Sprint Sept. 9 launched two such devices, the Android 2.3 “Gingerbread”-based Kyocera Milano smartphone, which costs $49.99 on contract and the Kyocera Brio, which is free with a two-year data deal.
Sprint is offering a decidedly different approach to its low-cost phones. The Milano, which Sprint envisions as a handset that bridges the gap from feature phone to Android, pairs a slide-out QWERTY keypad with a 3-inch QVGA thin-film transistor (TFT) LCD (240 x 320 pixel) display.
Thanks to the QWERTY keyboard and touch-screen, Milano does weigh a chunky 5.6 ounces, but slides into a pocket easily enough. While the QWERTY keyboard makes it easy for users to text, the touch-screen is also equipped with Swype gesture-input software.
“It’s ideal for those making the leap to Android but not wanting to give up their QWERTY keyboards,” said Eric Anderson, senior vice president and general manager of sales and marketing at Kyocera.
The Milano comes with a modest 3.2-megapixel camera and supports Microsoft Exchange ActiveSync, as well as Google Mobile applications.
Promising 7.7 hours of talk time, the handset also has a 1,490mAh battery. This can be stretched a bit, thanks to Eco Mode, Kyocera’s proprietary power management application for extending battery life. Users just preset a point at which their phones will go into low-power-consumption mode by adjusting various phone functions like screen timeout and brightness.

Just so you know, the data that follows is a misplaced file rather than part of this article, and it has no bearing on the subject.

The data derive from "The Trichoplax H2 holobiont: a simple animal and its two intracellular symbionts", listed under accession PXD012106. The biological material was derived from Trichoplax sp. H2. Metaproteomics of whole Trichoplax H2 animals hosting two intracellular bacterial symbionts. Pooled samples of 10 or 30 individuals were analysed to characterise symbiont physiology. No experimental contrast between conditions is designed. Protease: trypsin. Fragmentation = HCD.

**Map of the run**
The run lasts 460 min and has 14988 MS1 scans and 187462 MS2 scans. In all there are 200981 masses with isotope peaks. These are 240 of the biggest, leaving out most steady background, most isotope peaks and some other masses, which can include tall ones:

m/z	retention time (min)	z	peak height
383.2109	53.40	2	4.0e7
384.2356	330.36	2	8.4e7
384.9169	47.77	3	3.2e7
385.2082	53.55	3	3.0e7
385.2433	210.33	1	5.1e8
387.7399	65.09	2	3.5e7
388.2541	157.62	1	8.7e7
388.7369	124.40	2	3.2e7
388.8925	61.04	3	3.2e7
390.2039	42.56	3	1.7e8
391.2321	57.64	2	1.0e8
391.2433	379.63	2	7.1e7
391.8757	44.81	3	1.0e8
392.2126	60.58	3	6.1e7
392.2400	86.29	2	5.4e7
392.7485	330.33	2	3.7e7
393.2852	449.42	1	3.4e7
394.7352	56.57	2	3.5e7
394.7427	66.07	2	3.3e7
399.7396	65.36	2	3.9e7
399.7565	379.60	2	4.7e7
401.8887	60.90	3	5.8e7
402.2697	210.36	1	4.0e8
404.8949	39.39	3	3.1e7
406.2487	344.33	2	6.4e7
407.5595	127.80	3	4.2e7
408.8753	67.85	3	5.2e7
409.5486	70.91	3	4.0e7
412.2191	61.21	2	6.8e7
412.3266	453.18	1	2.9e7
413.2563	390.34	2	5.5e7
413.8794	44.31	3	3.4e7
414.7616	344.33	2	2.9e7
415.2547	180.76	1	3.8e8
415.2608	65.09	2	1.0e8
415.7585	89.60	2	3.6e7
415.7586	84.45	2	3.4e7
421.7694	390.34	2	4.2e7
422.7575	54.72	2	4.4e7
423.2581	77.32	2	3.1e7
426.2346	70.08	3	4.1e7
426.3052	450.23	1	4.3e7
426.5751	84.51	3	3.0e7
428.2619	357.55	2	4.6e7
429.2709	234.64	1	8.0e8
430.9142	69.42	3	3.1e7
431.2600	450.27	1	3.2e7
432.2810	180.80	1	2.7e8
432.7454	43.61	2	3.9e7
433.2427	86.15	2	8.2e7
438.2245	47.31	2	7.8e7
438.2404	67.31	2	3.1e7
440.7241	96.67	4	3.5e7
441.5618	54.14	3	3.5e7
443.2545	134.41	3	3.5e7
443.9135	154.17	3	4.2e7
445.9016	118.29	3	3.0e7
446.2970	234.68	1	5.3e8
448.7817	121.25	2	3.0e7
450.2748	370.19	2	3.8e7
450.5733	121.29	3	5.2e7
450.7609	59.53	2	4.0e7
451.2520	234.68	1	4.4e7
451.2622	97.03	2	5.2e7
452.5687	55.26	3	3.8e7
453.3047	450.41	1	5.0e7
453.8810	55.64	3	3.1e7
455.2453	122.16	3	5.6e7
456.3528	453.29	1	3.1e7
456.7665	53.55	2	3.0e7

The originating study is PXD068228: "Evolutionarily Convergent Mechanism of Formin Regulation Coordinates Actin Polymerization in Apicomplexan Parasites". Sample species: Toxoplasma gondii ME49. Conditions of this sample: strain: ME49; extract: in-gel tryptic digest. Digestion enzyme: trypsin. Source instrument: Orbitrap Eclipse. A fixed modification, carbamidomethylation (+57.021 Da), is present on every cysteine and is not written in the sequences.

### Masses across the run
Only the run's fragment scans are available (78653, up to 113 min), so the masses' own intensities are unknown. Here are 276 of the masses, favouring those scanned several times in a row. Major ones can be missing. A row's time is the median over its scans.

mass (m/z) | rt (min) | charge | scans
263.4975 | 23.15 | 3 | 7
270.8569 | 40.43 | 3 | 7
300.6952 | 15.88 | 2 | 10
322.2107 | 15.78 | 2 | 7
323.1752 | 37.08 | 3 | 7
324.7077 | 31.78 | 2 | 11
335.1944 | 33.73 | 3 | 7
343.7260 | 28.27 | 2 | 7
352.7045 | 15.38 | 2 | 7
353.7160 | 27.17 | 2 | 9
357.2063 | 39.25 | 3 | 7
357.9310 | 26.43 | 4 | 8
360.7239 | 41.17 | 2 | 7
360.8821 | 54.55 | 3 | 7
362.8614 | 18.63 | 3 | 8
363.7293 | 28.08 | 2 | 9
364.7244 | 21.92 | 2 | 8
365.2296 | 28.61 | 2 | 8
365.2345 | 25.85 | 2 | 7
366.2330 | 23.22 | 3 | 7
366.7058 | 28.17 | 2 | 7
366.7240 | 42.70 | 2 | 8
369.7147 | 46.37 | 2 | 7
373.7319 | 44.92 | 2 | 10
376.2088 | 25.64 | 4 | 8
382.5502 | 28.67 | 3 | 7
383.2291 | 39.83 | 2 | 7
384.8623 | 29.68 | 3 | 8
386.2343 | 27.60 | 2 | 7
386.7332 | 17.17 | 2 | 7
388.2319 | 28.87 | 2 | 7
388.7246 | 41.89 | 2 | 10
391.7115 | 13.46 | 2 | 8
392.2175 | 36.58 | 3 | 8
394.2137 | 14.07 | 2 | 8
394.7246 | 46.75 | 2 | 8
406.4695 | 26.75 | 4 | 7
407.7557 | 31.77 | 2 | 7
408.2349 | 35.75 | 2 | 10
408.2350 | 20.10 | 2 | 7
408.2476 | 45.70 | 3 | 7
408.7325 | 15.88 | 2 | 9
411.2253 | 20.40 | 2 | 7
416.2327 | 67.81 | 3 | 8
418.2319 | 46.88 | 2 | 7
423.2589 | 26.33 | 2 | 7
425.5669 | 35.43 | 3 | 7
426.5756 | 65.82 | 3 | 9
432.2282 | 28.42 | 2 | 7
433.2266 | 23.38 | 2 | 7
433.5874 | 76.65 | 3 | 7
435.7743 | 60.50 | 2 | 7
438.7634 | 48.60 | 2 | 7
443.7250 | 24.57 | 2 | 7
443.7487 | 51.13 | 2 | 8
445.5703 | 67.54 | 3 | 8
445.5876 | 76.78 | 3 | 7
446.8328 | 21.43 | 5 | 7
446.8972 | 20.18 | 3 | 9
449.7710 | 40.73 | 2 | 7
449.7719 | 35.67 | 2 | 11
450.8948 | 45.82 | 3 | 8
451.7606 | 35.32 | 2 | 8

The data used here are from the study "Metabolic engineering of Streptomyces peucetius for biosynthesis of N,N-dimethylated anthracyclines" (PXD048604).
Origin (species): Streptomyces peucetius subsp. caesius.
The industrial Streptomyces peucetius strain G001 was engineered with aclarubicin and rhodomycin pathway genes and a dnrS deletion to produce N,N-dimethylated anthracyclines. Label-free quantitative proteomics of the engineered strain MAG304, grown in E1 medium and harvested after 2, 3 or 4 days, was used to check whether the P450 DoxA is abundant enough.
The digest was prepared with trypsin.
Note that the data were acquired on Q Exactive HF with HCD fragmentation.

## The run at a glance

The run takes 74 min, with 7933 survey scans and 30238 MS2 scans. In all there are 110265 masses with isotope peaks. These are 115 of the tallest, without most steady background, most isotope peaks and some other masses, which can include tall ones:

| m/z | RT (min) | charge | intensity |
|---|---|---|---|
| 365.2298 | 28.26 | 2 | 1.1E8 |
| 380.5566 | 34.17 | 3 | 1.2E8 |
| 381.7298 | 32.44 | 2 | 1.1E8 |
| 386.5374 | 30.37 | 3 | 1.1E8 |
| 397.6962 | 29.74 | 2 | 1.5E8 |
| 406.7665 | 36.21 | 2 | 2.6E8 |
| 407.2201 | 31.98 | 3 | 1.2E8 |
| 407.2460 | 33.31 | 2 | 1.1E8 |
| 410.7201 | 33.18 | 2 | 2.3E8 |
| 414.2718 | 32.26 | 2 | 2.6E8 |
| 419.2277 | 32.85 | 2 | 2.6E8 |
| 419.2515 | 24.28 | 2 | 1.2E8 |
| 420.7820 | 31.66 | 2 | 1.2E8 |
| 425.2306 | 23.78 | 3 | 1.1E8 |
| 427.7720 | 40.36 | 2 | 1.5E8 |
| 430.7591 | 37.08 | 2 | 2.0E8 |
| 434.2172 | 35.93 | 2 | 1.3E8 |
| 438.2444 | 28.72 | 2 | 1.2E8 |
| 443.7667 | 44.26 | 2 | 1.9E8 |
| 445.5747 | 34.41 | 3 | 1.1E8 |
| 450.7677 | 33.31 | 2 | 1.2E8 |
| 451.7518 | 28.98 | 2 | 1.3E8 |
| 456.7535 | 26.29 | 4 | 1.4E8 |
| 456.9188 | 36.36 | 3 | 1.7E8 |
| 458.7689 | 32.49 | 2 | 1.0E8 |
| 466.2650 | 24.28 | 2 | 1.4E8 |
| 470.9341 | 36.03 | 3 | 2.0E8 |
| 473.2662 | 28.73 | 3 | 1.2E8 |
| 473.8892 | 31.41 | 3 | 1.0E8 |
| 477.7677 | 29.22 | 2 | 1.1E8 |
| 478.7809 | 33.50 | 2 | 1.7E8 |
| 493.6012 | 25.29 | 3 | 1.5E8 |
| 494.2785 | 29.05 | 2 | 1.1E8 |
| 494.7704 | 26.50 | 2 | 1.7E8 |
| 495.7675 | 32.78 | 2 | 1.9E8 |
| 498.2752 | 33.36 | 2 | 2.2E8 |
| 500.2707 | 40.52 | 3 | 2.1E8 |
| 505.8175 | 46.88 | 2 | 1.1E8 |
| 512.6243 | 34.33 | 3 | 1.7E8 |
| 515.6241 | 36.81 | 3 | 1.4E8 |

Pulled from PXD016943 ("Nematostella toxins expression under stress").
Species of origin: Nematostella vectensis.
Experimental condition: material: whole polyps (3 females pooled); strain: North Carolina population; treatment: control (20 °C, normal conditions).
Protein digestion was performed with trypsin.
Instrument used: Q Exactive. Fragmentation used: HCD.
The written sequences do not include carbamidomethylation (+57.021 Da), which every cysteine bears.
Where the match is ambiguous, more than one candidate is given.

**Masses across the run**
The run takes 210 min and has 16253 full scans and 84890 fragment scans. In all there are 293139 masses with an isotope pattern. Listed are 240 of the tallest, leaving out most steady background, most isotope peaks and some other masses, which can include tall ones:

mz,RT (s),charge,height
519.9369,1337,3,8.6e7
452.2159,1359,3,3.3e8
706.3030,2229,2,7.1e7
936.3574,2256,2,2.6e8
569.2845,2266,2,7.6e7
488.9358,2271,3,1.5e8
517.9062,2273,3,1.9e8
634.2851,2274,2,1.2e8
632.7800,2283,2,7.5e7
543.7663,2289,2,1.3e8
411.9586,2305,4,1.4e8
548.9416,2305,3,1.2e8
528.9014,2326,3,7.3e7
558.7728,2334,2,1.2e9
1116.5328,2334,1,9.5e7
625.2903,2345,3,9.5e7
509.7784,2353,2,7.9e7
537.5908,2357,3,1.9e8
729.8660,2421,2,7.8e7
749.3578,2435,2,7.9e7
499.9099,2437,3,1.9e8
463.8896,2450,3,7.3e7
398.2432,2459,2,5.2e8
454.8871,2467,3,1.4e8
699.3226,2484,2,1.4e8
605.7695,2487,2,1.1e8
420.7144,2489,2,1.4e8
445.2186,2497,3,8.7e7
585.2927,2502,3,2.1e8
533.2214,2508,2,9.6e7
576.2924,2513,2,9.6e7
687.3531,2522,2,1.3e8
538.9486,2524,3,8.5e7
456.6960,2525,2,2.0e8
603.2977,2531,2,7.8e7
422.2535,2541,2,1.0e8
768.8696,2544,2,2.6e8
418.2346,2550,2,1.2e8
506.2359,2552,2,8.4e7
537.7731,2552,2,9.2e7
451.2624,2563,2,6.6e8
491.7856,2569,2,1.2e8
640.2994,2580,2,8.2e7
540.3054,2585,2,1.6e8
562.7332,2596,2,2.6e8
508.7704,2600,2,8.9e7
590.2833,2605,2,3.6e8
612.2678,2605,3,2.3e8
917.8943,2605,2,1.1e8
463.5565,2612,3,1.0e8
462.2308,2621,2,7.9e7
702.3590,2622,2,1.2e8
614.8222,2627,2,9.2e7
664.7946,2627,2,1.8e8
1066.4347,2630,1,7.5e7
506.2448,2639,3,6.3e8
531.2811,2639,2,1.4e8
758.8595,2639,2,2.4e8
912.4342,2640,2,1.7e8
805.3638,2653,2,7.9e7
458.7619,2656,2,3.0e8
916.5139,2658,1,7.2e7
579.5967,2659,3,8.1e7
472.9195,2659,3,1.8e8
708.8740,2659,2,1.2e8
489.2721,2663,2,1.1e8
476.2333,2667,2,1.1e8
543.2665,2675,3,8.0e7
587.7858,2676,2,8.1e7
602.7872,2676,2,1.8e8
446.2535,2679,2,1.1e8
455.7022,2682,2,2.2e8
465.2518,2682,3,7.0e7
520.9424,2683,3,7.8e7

The device also possesses 512MB/512MB of memory, with a 2GB microSD card included, expandable to 32GB.
While the phone is heavily subsidized (from $200 to $50), the Milano requires a Sprint Everything Data plan, which starts at $69.99 a month, plus a $10 smartphone data charge. The Mobile Hotspot option is available for $29.99 per month and supports up to five WiFi devices.
Also fitted with a QWERTY keyboard, the Kyocera Brio is a feature phone with a 2.2-inch QVGA TFT (320 x 240 pixel) display, limited Web browsing capabilities and a 1.3MP camera.
Its main functions include voice calls, email and text messaging, supported by an 870mAh battery (4.7 hours of talk time). The phone, which weighs only 3.7 ounces, has a MicroSD card slot that supports memory cards up to 32GB. With this modicum of functionality and features, the Brio is targeted at children.
“With school just starting, teens and tweens will enjoy staying in touch with friends while mom and dad get peace of mind with Kyocera Brio’s low-cost, parental controls and Sprint Family Locator,” Sprint said in a statement.
Normally priced at $220, the Brio is free but requires a voice plan starting at $39.99 a month, or a voice and messaging bundle that starts at $49.99 a month.
Sprint’s new devices come one day after AT&T unveiled its Huawei Impulse 4G Android 2.2 “Froyo” smartphone. The phone, which will go on sale Sept. 18 for $29.99 with a two-year contract, is powered by an 800MHz chip and has a 3.8-inch WVGA touch-screen, a 5-megapixel shutter and high-definition video recording.